Set the Correct Character Encoding
To successfully restrict valid data for your Web pages, you should limit the ways in which the input data can be represented. This prevents malicious users from using canonicalization and multi-byte escape sequences to trick your input validation routines. A multi-byte escape sequence attack is a subtle manipulation that uses the fact that character encodings, such as uniform translation format-8 (UTF-8), use multi-byte sequences to represent non-ASCII characters. Some byte sequences are not legitimate UTF-8, but they may be accepted by some UTF-8 decoders, thus providing an exploitable security hole.
ASP.NET allows you to specify the character set at the page level or at the application level by using the <globalization> element in the Web.config file. The following code examples show both approaches and use the ISO-8859-1 character encoding, which is the default in early versions of HTML and HTTP.
To set the character encoding at the page level, use the <meta> element or the ResponseEncodingpage-level attribute as follows:

OR

To set the character encoding in the Web.config file, use the following configuration.

HTML Escape before Inserting Untrusted Data into HTML Element Content
Attribute Escape before Inserting Untrusted Data into HTML Common Attributes
JavaScript Escape before Inserting Untrusted Data into HTML JavaScript Data Values
CSS Escape before Inserting Untrusted Data into HTML Style Property Values
URL Escape before Inserting Untrusted Data into HTML URL Parameter Values
Use an HTML Policy engine to validate or clean user-driven HTML in an outbound way
Prevent DOM-based XSS

References

https://www.owasp.org/index.php/XSS_(Cross_Site_Scripting)_Prevention_Cheat_Sheet
http://www.opensecuritylab.org/xss-prevention-rules

Hope you will find it helpful. Please stay tuned for more articles in this series in introduction article here.

 

Introduction

 
This post is part of a multi-post series on web application security threats and their solutions. Please visit my introduction article here to know about more security threats and their solutions.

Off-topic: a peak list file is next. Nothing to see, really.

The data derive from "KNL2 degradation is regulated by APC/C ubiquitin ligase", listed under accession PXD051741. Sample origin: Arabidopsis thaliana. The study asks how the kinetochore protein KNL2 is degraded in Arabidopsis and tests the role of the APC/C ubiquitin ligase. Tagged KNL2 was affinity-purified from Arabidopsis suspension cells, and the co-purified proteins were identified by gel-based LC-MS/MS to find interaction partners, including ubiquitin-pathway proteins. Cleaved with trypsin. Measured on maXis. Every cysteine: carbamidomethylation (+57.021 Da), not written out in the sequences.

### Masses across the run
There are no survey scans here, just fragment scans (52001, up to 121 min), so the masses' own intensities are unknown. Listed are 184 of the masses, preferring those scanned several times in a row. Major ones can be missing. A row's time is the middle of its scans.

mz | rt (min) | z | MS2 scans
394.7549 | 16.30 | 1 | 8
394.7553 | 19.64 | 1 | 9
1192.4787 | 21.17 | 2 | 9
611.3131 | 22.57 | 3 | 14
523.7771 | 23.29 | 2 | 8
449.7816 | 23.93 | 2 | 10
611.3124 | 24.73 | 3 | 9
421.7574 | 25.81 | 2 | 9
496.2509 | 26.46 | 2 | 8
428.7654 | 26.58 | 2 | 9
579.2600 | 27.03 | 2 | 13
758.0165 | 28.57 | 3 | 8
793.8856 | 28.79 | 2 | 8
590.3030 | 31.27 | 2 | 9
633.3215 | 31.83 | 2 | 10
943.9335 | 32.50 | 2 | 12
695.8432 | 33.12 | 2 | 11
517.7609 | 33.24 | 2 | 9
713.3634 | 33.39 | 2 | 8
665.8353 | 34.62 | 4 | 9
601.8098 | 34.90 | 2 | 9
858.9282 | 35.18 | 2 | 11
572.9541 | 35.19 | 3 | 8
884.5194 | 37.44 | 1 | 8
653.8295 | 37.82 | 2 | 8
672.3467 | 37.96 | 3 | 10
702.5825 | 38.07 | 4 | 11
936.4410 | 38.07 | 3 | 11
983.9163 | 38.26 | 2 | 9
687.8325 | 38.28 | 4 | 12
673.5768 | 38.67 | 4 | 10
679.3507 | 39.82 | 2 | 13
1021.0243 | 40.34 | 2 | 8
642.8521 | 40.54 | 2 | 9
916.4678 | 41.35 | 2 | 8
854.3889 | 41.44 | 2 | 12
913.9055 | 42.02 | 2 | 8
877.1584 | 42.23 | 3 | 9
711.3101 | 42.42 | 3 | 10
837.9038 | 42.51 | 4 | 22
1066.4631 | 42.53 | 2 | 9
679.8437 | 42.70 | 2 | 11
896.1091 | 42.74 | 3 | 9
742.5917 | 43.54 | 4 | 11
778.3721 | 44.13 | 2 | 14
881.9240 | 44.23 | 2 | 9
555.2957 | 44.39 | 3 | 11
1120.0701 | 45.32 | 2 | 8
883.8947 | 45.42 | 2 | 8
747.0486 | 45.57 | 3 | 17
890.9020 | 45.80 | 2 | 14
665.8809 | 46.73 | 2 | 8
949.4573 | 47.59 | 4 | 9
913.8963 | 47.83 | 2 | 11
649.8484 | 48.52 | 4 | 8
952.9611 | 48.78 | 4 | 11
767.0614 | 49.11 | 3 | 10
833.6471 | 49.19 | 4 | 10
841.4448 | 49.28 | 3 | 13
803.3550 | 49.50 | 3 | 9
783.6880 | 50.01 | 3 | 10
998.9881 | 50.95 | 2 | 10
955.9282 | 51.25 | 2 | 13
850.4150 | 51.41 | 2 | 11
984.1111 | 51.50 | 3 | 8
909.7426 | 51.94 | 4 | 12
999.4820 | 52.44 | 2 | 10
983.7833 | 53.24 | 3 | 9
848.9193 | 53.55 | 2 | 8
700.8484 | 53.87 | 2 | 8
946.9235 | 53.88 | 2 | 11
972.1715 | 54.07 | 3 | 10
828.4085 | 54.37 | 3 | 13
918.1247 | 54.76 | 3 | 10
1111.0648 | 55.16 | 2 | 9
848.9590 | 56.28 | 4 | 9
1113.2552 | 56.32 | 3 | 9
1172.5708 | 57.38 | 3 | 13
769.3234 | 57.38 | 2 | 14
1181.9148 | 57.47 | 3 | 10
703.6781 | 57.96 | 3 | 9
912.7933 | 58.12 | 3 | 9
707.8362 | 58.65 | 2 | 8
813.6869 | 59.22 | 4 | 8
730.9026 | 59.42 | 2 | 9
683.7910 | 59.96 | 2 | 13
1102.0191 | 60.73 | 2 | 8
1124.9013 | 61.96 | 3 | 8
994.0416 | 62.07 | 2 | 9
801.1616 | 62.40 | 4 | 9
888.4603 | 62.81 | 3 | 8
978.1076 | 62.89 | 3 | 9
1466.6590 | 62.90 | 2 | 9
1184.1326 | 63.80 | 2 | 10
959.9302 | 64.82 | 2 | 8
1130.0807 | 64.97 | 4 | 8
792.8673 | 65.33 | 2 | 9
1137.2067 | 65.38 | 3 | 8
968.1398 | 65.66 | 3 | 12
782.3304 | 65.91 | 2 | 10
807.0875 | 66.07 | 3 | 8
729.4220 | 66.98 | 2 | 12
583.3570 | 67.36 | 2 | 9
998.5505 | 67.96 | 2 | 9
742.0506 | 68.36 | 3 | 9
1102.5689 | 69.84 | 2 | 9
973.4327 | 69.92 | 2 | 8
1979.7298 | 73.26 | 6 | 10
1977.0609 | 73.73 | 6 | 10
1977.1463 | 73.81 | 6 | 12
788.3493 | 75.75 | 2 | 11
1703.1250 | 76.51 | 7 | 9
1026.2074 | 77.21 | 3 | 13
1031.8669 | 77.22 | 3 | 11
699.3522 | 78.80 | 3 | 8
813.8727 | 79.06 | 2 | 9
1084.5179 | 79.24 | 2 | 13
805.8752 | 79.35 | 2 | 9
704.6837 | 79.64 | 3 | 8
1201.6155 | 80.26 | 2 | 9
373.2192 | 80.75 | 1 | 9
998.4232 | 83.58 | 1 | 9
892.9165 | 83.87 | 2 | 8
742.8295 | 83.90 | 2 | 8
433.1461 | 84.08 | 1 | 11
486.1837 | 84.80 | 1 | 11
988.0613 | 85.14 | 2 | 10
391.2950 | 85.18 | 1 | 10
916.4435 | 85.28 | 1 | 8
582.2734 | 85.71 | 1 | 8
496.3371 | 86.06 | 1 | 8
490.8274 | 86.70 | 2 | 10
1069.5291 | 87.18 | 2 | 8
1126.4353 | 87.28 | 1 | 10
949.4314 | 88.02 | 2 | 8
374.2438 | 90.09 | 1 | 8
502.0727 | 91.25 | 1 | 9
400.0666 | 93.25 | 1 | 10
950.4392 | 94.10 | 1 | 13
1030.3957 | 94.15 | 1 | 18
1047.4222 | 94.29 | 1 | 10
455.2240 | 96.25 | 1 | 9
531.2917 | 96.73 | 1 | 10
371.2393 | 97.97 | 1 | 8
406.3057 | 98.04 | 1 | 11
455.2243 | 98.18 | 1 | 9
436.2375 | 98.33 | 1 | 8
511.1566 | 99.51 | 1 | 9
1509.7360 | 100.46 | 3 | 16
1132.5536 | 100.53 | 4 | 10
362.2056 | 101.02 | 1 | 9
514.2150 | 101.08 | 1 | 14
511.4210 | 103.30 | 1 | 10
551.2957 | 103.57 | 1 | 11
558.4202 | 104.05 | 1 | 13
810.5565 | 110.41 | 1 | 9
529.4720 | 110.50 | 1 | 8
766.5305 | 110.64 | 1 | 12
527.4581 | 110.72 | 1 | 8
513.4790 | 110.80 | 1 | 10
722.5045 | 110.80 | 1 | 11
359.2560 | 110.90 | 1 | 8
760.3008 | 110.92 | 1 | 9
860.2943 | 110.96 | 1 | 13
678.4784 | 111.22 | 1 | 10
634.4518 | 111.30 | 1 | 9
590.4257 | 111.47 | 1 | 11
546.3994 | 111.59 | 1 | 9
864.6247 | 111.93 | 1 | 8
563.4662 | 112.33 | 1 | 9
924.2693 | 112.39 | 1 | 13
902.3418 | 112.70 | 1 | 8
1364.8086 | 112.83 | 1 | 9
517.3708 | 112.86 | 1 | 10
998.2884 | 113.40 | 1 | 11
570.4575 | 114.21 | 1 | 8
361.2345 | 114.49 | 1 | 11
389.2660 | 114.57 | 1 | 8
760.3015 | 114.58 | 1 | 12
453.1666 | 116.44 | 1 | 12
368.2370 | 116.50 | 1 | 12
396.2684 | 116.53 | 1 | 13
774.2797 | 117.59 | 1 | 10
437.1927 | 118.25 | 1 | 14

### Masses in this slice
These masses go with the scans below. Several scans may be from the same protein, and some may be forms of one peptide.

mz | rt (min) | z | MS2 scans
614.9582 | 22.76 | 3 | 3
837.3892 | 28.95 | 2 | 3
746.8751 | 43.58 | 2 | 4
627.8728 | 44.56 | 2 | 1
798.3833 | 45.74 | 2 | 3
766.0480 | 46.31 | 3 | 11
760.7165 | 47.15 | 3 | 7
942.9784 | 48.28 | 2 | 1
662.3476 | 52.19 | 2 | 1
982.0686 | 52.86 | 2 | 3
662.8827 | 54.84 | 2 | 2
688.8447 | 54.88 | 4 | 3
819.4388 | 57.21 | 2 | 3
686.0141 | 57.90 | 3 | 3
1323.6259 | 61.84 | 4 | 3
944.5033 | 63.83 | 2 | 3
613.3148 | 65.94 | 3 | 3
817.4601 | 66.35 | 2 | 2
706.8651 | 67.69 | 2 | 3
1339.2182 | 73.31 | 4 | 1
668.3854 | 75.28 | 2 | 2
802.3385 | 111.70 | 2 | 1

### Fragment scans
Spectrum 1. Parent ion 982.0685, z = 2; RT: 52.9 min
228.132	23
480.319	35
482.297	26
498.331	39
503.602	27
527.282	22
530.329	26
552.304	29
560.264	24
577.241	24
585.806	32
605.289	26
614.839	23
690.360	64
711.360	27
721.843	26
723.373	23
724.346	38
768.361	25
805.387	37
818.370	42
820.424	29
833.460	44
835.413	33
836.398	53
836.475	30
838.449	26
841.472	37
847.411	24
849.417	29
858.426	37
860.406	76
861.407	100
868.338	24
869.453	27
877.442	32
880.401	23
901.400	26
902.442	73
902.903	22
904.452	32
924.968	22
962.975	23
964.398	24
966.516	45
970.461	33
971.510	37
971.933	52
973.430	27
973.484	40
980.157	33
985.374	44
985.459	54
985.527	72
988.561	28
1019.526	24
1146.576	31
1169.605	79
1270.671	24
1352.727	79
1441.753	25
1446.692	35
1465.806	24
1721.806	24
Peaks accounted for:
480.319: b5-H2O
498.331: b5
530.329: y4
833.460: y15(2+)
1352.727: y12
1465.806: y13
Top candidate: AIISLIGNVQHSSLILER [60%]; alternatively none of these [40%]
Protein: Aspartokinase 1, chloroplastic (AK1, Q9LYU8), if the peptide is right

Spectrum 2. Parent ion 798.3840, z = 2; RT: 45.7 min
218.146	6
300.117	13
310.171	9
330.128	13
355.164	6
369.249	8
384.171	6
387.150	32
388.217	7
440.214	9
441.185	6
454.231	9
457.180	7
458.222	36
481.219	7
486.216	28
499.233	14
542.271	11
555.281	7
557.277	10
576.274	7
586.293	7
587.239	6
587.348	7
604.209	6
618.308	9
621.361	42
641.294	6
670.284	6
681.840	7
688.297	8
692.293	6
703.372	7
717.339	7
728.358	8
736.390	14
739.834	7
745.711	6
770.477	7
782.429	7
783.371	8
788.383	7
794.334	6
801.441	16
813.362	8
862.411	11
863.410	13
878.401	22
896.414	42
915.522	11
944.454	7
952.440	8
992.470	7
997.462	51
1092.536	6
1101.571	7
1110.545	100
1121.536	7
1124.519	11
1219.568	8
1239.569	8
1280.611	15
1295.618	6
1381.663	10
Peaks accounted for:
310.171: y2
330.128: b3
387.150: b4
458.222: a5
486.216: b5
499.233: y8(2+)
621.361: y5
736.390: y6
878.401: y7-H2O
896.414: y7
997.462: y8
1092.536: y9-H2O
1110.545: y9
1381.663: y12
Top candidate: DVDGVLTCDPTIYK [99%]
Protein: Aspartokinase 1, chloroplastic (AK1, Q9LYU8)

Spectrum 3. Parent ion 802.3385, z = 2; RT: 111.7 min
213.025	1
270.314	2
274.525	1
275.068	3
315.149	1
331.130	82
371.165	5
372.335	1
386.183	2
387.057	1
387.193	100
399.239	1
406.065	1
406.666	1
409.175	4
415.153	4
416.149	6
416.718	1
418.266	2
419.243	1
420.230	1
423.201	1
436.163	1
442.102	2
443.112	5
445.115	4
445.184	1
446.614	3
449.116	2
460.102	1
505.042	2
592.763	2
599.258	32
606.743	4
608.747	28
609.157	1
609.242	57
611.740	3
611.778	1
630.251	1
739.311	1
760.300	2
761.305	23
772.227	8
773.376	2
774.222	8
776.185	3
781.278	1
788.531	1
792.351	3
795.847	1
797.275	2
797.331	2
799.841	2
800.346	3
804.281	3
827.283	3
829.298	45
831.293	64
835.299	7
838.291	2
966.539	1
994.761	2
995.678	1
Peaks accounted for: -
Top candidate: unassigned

This type of attack enables attackers to inject client-side script into web pages viewed by other users. XSS flaws occur whenever an application takes untrusted data and sends it to a web browser without proper validation and escaping. XSS allows attackers to execute scripts in the victim’s browser which can hijack user sessions, deface web sites, or redirect the user to malicious sites. According to WhiteHat security Statistics report approximately 65% has XSS security issues.

Example of XSS Attack

Suppose we are developing a page as follows.
 
 
Let’s consider this common scenario where user can enter name and email Id. And on click of Signup button click a personalized response welcoming user, is displayed. The problem is, oftentimes that string in the thank you message is just the input data directly rewritten to the screen.
var name = txtName.Text;
var message = “Thank you ” + name;
lblSignupComplete.Text = message;
If there is no data validation and user enters following value in the name field. Suppose the user types 
alert(“You are hacked”)
in the email id field.
Then the output of the above code will execute the script and will result in displaying an alert pop-up box on web page which was not a desired behavior. This is a small example what a hacker can to with XSS attack. The hacker can also use such holes to redirect user to unwanted sites too.